Hundreds of people are feared dead after two boats carrying up to 500 migrants capsized off the Libyan city of Zuwara, residents and officials say.
The first boat, which signalled for help early on Thursday, had nearly 50 people on board.
The second, which sank much later, had as many as 400 passengers.
The Libyan coastguard is still conducting a rescue operation for that boat, but most of those who were on board are feared dead.
At least 100 bodies were taken to a hospital in Zuwara, west of Tripoli, a resident told the BBC.
The victims included migrants from Syria, Bangladesh and several sub-Saharan African countries, the resident said, but the information could not be independently verified.
At least 20 migrants have reportedly been rescued from the two incidents.
About 2,400 migrants have died trying to cross the sea to Europe so far this year, the UN says.
More than 100,000 others have landed in Italy, whilst another 160,000 have crossed to Greece.
On Wednesday, the bodies of at least 51 people were found in the hold of a stricken ship off Libya’s coast.
They were picked up by a Swedish coastguard ship that also rescued more than 400 survivors – among at least 3,000 migrants saved that day.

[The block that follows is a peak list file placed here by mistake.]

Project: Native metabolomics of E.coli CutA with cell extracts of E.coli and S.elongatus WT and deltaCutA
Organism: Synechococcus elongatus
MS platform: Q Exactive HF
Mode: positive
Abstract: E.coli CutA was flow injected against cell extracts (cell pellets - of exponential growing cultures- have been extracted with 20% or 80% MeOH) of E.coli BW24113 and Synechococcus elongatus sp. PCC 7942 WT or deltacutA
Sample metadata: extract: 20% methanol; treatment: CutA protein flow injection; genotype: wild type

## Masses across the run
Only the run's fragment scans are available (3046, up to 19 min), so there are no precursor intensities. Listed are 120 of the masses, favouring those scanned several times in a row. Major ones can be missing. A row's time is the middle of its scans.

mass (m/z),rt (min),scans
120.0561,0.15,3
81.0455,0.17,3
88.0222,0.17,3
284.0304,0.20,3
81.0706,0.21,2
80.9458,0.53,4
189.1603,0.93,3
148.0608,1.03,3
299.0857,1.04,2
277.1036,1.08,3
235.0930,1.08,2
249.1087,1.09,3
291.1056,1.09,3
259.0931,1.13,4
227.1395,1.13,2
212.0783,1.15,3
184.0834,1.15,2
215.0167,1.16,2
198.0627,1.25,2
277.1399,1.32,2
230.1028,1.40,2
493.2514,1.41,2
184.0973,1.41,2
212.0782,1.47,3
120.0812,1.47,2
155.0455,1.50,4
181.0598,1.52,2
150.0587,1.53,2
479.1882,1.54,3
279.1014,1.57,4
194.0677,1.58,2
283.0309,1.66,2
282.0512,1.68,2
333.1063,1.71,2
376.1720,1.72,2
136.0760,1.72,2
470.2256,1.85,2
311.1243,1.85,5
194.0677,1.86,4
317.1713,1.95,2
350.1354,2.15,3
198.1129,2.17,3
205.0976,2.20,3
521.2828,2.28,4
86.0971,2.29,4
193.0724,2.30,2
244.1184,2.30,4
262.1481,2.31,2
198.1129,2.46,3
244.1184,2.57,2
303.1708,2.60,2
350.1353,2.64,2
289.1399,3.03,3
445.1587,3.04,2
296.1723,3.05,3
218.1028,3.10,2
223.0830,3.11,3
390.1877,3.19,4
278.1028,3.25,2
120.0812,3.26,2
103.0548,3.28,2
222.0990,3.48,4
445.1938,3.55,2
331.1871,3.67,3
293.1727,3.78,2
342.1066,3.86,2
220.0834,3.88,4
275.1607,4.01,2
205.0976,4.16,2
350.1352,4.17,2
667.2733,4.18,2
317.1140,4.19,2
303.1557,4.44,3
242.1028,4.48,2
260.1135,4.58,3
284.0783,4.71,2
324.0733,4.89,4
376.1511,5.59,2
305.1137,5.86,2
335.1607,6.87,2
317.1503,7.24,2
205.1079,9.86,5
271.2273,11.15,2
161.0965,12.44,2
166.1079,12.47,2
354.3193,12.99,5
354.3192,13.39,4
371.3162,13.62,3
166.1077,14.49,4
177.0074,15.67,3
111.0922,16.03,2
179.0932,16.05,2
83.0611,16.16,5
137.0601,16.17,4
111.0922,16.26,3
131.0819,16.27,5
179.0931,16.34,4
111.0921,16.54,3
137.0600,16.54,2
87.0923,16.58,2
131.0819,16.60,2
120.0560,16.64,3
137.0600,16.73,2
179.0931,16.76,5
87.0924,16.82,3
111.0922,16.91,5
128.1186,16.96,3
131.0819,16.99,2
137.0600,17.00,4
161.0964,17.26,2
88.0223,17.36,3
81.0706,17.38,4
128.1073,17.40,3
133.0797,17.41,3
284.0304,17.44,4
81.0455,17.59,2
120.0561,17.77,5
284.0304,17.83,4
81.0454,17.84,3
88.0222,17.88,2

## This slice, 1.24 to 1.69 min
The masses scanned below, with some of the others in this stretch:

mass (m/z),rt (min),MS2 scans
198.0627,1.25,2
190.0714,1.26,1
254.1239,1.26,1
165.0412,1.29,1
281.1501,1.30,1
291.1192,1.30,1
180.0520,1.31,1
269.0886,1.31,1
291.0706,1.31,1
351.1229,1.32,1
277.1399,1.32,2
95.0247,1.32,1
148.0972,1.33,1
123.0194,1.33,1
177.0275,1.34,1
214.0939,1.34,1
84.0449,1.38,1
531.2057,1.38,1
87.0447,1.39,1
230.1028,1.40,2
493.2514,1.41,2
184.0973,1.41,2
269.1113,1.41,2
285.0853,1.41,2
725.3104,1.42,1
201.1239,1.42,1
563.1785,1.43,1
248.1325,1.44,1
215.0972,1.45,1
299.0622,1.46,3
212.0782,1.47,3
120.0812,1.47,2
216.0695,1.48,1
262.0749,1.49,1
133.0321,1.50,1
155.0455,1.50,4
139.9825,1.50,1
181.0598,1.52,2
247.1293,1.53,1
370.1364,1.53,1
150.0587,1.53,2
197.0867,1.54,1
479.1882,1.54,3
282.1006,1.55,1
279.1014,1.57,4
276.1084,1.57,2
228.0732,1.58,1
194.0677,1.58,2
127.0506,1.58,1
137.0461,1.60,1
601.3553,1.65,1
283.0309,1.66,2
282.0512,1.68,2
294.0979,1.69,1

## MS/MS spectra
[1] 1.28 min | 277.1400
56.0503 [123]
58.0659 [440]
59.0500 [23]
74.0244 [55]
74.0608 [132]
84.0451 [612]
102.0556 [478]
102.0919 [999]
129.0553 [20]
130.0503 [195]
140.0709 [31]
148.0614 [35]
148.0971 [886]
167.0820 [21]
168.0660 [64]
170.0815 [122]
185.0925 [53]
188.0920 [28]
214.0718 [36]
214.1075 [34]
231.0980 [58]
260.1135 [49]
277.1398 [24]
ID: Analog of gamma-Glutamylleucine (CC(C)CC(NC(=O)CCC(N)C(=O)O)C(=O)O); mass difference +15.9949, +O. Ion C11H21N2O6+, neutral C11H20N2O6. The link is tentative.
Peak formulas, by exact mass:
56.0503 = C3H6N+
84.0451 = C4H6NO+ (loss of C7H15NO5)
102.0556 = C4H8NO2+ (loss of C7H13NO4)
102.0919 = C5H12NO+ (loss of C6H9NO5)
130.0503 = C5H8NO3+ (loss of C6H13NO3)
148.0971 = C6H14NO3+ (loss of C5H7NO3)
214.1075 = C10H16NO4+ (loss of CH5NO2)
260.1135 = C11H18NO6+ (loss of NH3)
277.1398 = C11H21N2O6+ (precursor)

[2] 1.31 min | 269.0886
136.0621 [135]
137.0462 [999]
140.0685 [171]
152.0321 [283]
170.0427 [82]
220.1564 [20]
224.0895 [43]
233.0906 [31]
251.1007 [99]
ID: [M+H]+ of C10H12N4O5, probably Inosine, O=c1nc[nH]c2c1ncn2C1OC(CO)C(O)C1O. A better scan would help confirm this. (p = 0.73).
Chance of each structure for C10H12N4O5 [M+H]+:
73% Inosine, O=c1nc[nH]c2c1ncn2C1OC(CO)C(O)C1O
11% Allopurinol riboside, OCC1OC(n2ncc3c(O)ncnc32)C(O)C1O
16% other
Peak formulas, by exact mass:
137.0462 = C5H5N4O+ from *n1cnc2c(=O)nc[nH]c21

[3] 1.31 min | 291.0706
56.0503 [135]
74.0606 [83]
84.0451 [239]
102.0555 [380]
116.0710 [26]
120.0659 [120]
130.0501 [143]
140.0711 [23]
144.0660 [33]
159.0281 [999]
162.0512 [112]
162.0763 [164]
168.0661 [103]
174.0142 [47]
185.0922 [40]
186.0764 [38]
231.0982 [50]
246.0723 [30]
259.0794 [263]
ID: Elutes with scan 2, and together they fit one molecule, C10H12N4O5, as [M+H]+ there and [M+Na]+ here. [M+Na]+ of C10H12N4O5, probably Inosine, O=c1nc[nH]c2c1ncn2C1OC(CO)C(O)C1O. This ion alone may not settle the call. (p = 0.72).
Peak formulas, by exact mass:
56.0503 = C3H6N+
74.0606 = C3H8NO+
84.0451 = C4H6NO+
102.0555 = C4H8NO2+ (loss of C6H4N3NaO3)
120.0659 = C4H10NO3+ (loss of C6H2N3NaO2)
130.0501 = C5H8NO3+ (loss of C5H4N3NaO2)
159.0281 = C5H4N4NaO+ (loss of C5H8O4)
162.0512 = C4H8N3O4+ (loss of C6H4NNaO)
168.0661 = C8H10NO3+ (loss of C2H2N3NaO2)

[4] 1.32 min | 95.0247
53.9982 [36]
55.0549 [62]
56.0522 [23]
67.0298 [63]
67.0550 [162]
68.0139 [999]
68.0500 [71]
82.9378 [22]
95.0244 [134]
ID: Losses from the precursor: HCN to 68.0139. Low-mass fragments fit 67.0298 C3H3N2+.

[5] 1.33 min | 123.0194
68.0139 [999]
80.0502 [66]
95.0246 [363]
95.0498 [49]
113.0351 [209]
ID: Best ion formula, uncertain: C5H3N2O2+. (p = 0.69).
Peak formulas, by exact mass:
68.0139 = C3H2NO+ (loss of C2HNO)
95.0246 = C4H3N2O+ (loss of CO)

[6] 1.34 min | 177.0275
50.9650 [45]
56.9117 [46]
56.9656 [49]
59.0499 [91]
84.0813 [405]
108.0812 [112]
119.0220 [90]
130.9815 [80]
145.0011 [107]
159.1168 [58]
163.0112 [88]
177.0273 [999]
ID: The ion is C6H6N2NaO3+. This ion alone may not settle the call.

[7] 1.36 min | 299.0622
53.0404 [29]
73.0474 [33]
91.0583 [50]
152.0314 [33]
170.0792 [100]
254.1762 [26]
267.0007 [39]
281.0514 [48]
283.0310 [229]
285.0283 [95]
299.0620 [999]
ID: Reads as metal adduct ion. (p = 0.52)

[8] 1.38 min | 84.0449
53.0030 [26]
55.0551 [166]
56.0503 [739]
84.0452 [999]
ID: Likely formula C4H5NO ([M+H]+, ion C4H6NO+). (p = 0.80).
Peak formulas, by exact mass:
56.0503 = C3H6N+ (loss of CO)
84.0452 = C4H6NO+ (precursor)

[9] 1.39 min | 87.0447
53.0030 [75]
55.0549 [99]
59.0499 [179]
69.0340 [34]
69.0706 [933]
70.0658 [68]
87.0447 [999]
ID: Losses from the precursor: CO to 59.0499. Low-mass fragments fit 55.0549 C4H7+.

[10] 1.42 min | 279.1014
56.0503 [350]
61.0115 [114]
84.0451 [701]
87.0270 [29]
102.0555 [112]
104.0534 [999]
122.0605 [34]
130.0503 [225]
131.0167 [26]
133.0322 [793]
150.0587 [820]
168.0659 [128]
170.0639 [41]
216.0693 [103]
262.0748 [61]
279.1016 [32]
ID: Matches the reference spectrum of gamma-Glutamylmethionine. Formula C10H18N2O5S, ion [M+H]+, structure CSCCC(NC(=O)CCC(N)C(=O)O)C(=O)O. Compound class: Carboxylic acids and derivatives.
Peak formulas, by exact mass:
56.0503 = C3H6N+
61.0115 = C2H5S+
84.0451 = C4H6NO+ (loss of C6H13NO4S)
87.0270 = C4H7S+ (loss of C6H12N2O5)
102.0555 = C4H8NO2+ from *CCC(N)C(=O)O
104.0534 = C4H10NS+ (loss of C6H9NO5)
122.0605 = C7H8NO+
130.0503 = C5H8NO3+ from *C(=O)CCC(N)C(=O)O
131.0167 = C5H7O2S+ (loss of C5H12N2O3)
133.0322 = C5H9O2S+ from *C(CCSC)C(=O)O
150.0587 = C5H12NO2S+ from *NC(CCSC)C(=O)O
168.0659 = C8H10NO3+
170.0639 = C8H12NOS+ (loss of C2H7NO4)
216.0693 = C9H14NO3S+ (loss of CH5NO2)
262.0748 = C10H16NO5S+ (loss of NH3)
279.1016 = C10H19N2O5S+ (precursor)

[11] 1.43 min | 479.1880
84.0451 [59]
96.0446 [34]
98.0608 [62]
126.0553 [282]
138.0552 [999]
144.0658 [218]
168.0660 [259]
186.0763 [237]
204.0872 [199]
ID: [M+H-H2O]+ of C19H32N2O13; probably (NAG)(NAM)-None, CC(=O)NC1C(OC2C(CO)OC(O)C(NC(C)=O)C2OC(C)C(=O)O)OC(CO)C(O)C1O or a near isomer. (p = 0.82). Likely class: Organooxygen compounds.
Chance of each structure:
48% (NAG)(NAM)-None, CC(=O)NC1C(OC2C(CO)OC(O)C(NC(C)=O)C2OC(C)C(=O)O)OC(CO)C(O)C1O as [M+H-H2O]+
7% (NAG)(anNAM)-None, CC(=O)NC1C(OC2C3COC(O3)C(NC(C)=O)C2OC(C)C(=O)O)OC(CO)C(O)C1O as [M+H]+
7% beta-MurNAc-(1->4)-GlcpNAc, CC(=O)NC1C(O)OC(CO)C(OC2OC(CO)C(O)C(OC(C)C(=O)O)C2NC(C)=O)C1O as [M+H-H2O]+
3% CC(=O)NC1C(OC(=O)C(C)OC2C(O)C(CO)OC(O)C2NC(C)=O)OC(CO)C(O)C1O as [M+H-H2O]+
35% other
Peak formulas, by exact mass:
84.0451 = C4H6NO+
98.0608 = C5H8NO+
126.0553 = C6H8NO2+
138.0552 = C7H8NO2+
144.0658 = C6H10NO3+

The Swedish ship, Poseidon, docked in the port of Palermo, Sicily, on Thursday.
On Saturday, about 4,400 migrants were rescued from boats off the coast of Libya, in one of the biggest single-day operations mounted to date.
Many of those who attempt the journey are fleeing conflict or persecution, and set off from Libya in boats organised by smugglers. Libya has had two competing governments for the past year and is largely ruled by rival militias.
The Libyan coastguard has limited capacity to undertake large-scale rescue missions at sea, BBC North Africa correspondent Rana Jawad reports from Tunis.
© 2015, The Premium Herald. All rights reserved. Unauthorized use and/or duplication of this material without express and written permission from this site’s author and/or owner is strictly prohibited. Excerpts and links may be used, provided that full and clear credit is given to Premium Herald with appropriate and specific direction to the original content.